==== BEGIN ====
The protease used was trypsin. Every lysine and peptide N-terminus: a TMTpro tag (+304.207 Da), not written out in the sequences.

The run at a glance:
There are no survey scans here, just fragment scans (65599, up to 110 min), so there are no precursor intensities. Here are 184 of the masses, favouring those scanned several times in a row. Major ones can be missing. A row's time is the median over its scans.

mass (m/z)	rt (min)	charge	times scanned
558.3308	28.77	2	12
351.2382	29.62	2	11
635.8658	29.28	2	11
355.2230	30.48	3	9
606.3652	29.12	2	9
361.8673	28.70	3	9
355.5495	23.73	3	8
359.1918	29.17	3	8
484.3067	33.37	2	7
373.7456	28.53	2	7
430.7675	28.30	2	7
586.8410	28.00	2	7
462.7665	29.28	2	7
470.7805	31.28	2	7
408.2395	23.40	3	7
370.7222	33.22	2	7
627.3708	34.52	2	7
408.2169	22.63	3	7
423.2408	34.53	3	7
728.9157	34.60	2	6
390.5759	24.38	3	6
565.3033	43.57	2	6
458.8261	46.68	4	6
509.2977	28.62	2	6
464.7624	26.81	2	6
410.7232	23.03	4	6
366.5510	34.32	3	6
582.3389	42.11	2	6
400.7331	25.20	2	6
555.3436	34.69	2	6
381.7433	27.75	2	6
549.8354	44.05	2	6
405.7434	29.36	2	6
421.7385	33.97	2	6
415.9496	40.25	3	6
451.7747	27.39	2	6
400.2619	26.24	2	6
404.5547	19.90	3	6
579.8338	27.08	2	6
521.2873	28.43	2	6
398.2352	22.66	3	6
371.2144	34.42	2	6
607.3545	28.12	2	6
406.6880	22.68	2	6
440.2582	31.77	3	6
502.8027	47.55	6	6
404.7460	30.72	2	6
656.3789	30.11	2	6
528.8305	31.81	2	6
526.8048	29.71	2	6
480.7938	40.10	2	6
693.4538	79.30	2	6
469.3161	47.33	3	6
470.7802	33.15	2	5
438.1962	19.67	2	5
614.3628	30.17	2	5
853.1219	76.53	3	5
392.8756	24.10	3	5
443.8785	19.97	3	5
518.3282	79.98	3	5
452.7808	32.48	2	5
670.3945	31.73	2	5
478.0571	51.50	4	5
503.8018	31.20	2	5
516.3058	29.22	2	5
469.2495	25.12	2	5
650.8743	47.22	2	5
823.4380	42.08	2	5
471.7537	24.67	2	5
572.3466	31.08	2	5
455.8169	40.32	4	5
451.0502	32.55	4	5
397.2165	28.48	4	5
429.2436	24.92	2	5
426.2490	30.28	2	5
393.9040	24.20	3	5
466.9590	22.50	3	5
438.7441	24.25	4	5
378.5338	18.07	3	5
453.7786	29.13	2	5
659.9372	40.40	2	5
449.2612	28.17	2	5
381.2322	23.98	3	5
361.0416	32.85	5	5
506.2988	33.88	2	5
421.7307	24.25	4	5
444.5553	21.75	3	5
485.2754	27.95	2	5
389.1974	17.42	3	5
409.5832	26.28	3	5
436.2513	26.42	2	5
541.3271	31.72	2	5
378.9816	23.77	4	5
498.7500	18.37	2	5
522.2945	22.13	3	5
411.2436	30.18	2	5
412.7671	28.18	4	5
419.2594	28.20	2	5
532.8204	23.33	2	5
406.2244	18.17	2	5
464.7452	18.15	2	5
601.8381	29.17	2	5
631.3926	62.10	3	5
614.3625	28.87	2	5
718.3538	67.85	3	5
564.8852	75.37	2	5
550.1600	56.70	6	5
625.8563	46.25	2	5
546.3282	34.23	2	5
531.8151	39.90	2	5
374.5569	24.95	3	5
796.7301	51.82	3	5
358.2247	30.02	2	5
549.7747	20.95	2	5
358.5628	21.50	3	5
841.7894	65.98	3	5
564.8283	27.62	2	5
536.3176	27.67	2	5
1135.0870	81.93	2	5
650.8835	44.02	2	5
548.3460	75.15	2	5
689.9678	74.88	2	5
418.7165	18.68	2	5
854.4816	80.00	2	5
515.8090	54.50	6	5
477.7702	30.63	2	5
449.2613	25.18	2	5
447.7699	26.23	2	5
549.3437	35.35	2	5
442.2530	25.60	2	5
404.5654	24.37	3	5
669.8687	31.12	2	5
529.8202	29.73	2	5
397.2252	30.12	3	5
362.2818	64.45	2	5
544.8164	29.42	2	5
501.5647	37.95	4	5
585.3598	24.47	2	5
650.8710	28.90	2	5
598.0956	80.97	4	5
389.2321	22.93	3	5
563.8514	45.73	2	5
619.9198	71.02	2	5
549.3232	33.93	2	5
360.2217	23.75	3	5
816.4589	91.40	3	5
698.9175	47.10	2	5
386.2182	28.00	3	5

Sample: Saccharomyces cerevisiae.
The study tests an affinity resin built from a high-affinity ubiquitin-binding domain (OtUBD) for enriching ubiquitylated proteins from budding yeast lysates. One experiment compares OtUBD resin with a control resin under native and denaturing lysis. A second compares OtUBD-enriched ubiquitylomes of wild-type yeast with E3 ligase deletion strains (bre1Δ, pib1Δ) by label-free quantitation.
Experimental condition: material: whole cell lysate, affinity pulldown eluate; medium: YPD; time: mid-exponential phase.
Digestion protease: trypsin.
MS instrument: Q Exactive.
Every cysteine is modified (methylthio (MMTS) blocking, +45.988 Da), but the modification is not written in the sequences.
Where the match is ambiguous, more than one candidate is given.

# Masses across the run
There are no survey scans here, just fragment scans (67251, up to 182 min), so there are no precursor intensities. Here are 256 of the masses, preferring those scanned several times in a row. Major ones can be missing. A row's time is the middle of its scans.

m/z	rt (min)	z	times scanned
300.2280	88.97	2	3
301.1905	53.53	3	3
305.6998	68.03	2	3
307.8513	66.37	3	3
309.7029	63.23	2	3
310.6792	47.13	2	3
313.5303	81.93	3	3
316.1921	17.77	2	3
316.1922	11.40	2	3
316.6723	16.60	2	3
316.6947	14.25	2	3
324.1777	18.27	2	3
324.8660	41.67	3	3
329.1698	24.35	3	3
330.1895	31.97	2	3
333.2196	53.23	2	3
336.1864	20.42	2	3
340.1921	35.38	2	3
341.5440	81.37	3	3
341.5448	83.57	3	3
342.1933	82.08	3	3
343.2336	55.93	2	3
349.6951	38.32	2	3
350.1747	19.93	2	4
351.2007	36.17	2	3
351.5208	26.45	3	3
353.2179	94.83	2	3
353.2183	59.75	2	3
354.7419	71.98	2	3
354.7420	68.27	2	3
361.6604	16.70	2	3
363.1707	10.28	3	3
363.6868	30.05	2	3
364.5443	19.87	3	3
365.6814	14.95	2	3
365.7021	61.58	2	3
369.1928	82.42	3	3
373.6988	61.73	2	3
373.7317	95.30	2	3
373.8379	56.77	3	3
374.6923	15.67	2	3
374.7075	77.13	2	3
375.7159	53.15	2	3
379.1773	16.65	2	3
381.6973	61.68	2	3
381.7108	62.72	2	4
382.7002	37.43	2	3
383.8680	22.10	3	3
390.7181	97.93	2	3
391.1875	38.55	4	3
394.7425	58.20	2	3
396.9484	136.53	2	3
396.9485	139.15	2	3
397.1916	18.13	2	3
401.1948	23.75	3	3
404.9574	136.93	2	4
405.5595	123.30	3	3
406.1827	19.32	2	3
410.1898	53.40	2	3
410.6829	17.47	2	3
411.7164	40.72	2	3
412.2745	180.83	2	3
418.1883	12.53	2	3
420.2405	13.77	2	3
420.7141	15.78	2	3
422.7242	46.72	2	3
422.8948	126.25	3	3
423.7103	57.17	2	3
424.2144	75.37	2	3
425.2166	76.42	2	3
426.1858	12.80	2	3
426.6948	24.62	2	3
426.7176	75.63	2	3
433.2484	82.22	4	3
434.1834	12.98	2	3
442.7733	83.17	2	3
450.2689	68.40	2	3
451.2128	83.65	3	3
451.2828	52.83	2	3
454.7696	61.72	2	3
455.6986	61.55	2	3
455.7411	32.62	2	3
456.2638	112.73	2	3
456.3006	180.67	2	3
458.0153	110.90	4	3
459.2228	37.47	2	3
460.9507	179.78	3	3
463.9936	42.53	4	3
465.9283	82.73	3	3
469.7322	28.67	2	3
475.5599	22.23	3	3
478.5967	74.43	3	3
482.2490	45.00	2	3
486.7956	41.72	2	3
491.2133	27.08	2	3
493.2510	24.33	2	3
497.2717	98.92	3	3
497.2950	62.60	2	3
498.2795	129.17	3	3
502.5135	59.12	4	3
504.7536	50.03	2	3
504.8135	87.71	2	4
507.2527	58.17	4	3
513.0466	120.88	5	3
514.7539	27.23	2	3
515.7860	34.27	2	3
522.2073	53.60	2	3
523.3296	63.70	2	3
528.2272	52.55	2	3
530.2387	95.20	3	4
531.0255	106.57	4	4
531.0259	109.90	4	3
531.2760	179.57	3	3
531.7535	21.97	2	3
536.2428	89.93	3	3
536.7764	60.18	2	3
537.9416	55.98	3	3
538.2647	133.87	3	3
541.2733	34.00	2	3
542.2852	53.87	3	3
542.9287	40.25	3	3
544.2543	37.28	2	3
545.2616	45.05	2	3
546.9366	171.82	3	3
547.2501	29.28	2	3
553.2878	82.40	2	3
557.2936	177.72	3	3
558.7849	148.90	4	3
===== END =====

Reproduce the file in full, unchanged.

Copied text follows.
The protease used was trypsin. Every lysine and peptide N-terminus: a TMTpro tag (+304.207 Da), not written out in the sequences.

The run at a glance:
There are no survey scans here, just fragment scans (65599, up to 110 min), so there are no precursor intensities. Here are 184 of the masses, favouring those scanned several times in a row. Major ones can be missing. A row's time is the median over its scans.

mass (m/z)	rt (min)	charge	times scanned
558.3308	28.77	2	12
351.2382	29.62	2	11
635.8658	29.28	2	11
355.2230	30.48	3	9
606.3652	29.12	2	9
361.8673	28.70	3	9
355.5495	23.73	3	8
359.1918	29.17	3	8
484.3067	33.37	2	7
373.7456	28.53	2	7
430.7675	28.30	2	7
586.8410	28.00	2	7
462.7665	29.28	2	7
470.7805	31.28	2	7
408.2395	23.40	3	7
370.7222	33.22	2	7
627.3708	34.52	2	7
408.2169	22.63	3	7
423.2408	34.53	3	7
728.9157	34.60	2	6
390.5759	24.38	3	6
565.3033	43.57	2	6
458.8261	46.68	4	6
509.2977	28.62	2	6
464.7624	26.81	2	6
410.7232	23.03	4	6
366.5510	34.32	3	6
582.3389	42.11	2	6
400.7331	25.20	2	6
555.3436	34.69	2	6
381.7433	27.75	2	6
549.8354	44.05	2	6
405.7434	29.36	2	6
421.7385	33.97	2	6
415.9496	40.25	3	6
451.7747	27.39	2	6
400.2619	26.24	2	6
404.5547	19.90	3	6
579.8338	27.08	2	6
521.2873	28.43	2	6
398.2352	22.66	3	6
371.2144	34.42	2	6
607.3545	28.12	2	6
406.6880	22.68	2	6
440.2582	31.77	3	6
502.8027	47.55	6	6
404.7460	30.72	2	6
656.3789	30.11	2	6
528.8305	31.81	2	6
526.8048	29.71	2	6
480.7938	40.10	2	6
693.4538	79.30	2	6
469.3161	47.33	3	6
470.7802	33.15	2	5
438.1962	19.67	2	5
614.3628	30.17	2	5
853.1219	76.53	3	5
392.8756	24.10	3	5
443.8785	19.97	3	5
518.3282	79.98	3	5
452.7808	32.48	2	5
670.3945	31.73	2	5
478.0571	51.50	4	5
503.8018	31.20	2	5
516.3058	29.22	2	5
469.2495	25.12	2	5
650.8743	47.22	2	5
823.4380	42.08	2	5
471.7537	24.67	2	5
572.3466	31.08	2	5
455.8169	40.32	4	5
451.0502	32.55	4	5
397.2165	28.48	4	5
429.2436	24.92	2	5
426.2490	30.28	2	5
393.9040	24.20	3	5
466.9590	22.50	3	5
438.7441	24.25	4	5
378.5338	18.07	3	5
453.7786	29.13	2	5
659.9372	40.40	2	5
449.2612	28.17	2	5
381.2322	23.98	3	5
361.0416	32.85	5	5
506.2988	33.88	2	5
421.7307	24.25	4	5
444.5553	21.75	3	5
485.2754	27.95	2	5
389.1974	17.42	3	5
409.5832	26.28	3	5
436.2513	26.42	2	5
541.3271	31.72	2	5
378.9816	23.77	4	5
498.7500	18.37	2	5
522.2945	22.13	3	5
411.2436	30.18	2	5
412.7671	28.18	4	5
419.2594	28.20	2	5
532.8204	23.33	2	5
406.2244	18.17	2	5
464.7452	18.15	2	5
601.8381	29.17	2	5
631.3926	62.10	3	5
614.3625	28.87	2	5
718.3538	67.85	3	5
564.8852	75.37	2	5
550.1600	56.70	6	5
625.8563	46.25	2	5
546.3282	34.23	2	5
531.8151	39.90	2	5
374.5569	24.95	3	5
796.7301	51.82	3	5
358.2247	30.02	2	5
549.7747	20.95	2	5
358.5628	21.50	3	5
841.7894	65.98	3	5
564.8283	27.62	2	5
536.3176	27.67	2	5
1135.0870	81.93	2	5
650.8835	44.02	2	5
548.3460	75.15	2	5
689.9678	74.88	2	5
418.7165	18.68	2	5
854.4816	80.00	2	5
515.8090	54.50	6	5
477.7702	30.63	2	5
449.2613	25.18	2	5
447.7699	26.23	2	5
549.3437	35.35	2	5
442.2530	25.60	2	5
404.5654	24.37	3	5
669.8687	31.12	2	5
529.8202	29.73	2	5
397.2252	30.12	3	5
362.2818	64.45	2	5
544.8164	29.42	2	5
501.5647	37.95	4	5
585.3598	24.47	2	5
650.8710	28.90	2	5
598.0956	80.97	4	5
389.2321	22.93	3	5
563.8514	45.73	2	5
619.9198	71.02	2	5
549.3232	33.93	2	5
360.2217	23.75	3	5
816.4589	91.40	3	5
698.9175	47.10	2	5
386.2182	28.00	3	5

Sample: Saccharomyces cerevisiae.
The study tests an affinity resin built from a high-affinity ubiquitin-binding domain (OtUBD) for enriching ubiquitylated proteins from budding yeast lysates. One experiment compares OtUBD resin with a control resin under native and denaturing lysis. A second compares OtUBD-enriched ubiquitylomes of wild-type yeast with E3 ligase deletion strains (bre1Δ, pib1Δ) by label-free quantitation.
Experimental condition: material: whole cell lysate, affinity pulldown eluate; medium: YPD; time: mid-exponential phase.
Digestion protease: trypsin.
MS instrument: Q Exactive.
Every cysteine is modified (methylthio (MMTS) blocking, +45.988 Da), but the modification is not written in the sequences.
Where the match is ambiguous, more than one candidate is given.

# Masses across the run
There are no survey scans here, just fragment scans (67251, up to 182 min), so there are no precursor intensities. Here are 256 of the masses, preferring those scanned several times in a row. Major ones can be missing. A row's time is the middle of its scans.

m/z	rt (min)	z	times scanned
300.2280	88.97	2	3
301.1905	53.53	3	3
305.6998	68.03	2	3
307.8513	66.37	3	3
309.7029	63.23	2	3
310.6792	47.13	2	3
313.5303	81.93	3	3
316.1921	17.77	2	3
316.1922	11.40	2	3
316.6723	16.60	2	3
316.6947	14.25	2	3
324.1777	18.27	2	3
324.8660	41.67	3	3
329.1698	24.35	3	3
330.1895	31.97	2	3
333.2196	53.23	2	3
336.1864	20.42	2	3
340.1921	35.38	2	3
341.5440	81.37	3	3
341.5448	83.57	3	3
342.1933	82.08	3	3
343.2336	55.93	2	3
349.6951	38.32	2	3
350.1747	19.93	2	4
351.2007	36.17	2	3
351.5208	26.45	3	3
353.2179	94.83	2	3
353.2183	59.75	2	3
354.7419	71.98	2	3
354.7420	68.27	2	3
361.6604	16.70	2	3
363.1707	10.28	3	3
363.6868	30.05	2	3
364.5443	19.87	3	3
365.6814	14.95	2	3
365.7021	61.58	2	3
369.1928	82.42	3	3
373.6988	61.73	2	3
373.7317	95.30	2	3
373.8379	56.77	3	3
374.6923	15.67	2	3
374.7075	77.13	2	3
375.7159	53.15	2	3
379.1773	16.65	2	3
381.6973	61.68	2	3
381.7108	62.72	2	4
382.7002	37.43	2	3
383.8680	22.10	3	3
390.7181	97.93	2	3
391.1875	38.55	4	3
394.7425	58.20	2	3
396.9484	136.53	2	3
396.9485	139.15	2	3
397.1916	18.13	2	3
401.1948	23.75	3	3
404.9574	136.93	2	4
405.5595	123.30	3	3
406.1827	19.32	2	3
410.1898	53.40	2	3
410.6829	17.47	2	3
411.7164	40.72	2	3
412.2745	180.83	2	3
418.1883	12.53	2	3
420.2405	13.77	2	3
420.7141	15.78	2	3
422.7242	46.72	2	3
422.8948	126.25	3	3
423.7103	57.17	2	3
424.2144	75.37	2	3
425.2166	76.42	2	3
426.1858	12.80	2	3
426.6948	24.62	2	3
426.7176	75.63	2	3
433.2484	82.22	4	3
434.1834	12.98	2	3
442.7733	83.17	2	3
450.2689	68.40	2	3
451.2128	83.65	3	3
451.2828	52.83	2	3
454.7696	61.72	2	3
455.6986	61.55	2	3
455.7411	32.62	2	3
456.2638	112.73	2	3
456.3006	180.67	2	3
458.0153	110.90	4	3
459.2228	37.47	2	3
460.9507	179.78	3	3
463.9936	42.53	4	3
465.9283	82.73	3	3
469.7322	28.67	2	3
475.5599	22.23	3	3
478.5967	74.43	3	3
482.2490	45.00	2	3
486.7956	41.72	2	3
491.2133	27.08	2	3
493.2510	24.33	2	3
497.2717	98.92	3	3
497.2950	62.60	2	3
498.2795	129.17	3	3
502.5135	59.12	4	3
504.7536	50.03	2	3
504.8135	87.71	2	4
507.2527	58.17	4	3
513.0466	120.88	5	3
514.7539	27.23	2	3
515.7860	34.27	2	3
522.2073	53.60	2	3
523.3296	63.70	2	3
528.2272	52.55	2	3
530.2387	95.20	3	4
531.0255	106.57	4	4
531.0259	109.90	4	3
531.2760	179.57	3	3
531.7535	21.97	2	3
536.2428	89.93	3	3
536.7764	60.18	2	3
537.9416	55.98	3	3
538.2647	133.87	3	3
541.2733	34.00	2	3
542.2852	53.87	3	3
542.9287	40.25	3	3
544.2543	37.28	2	3
545.2616	45.05	2	3
546.9366	171.82	3	3
547.2501	29.28	2	3
553.2878	82.40	2	3
557.2936	177.72	3	3
558.7849	148.90	4	3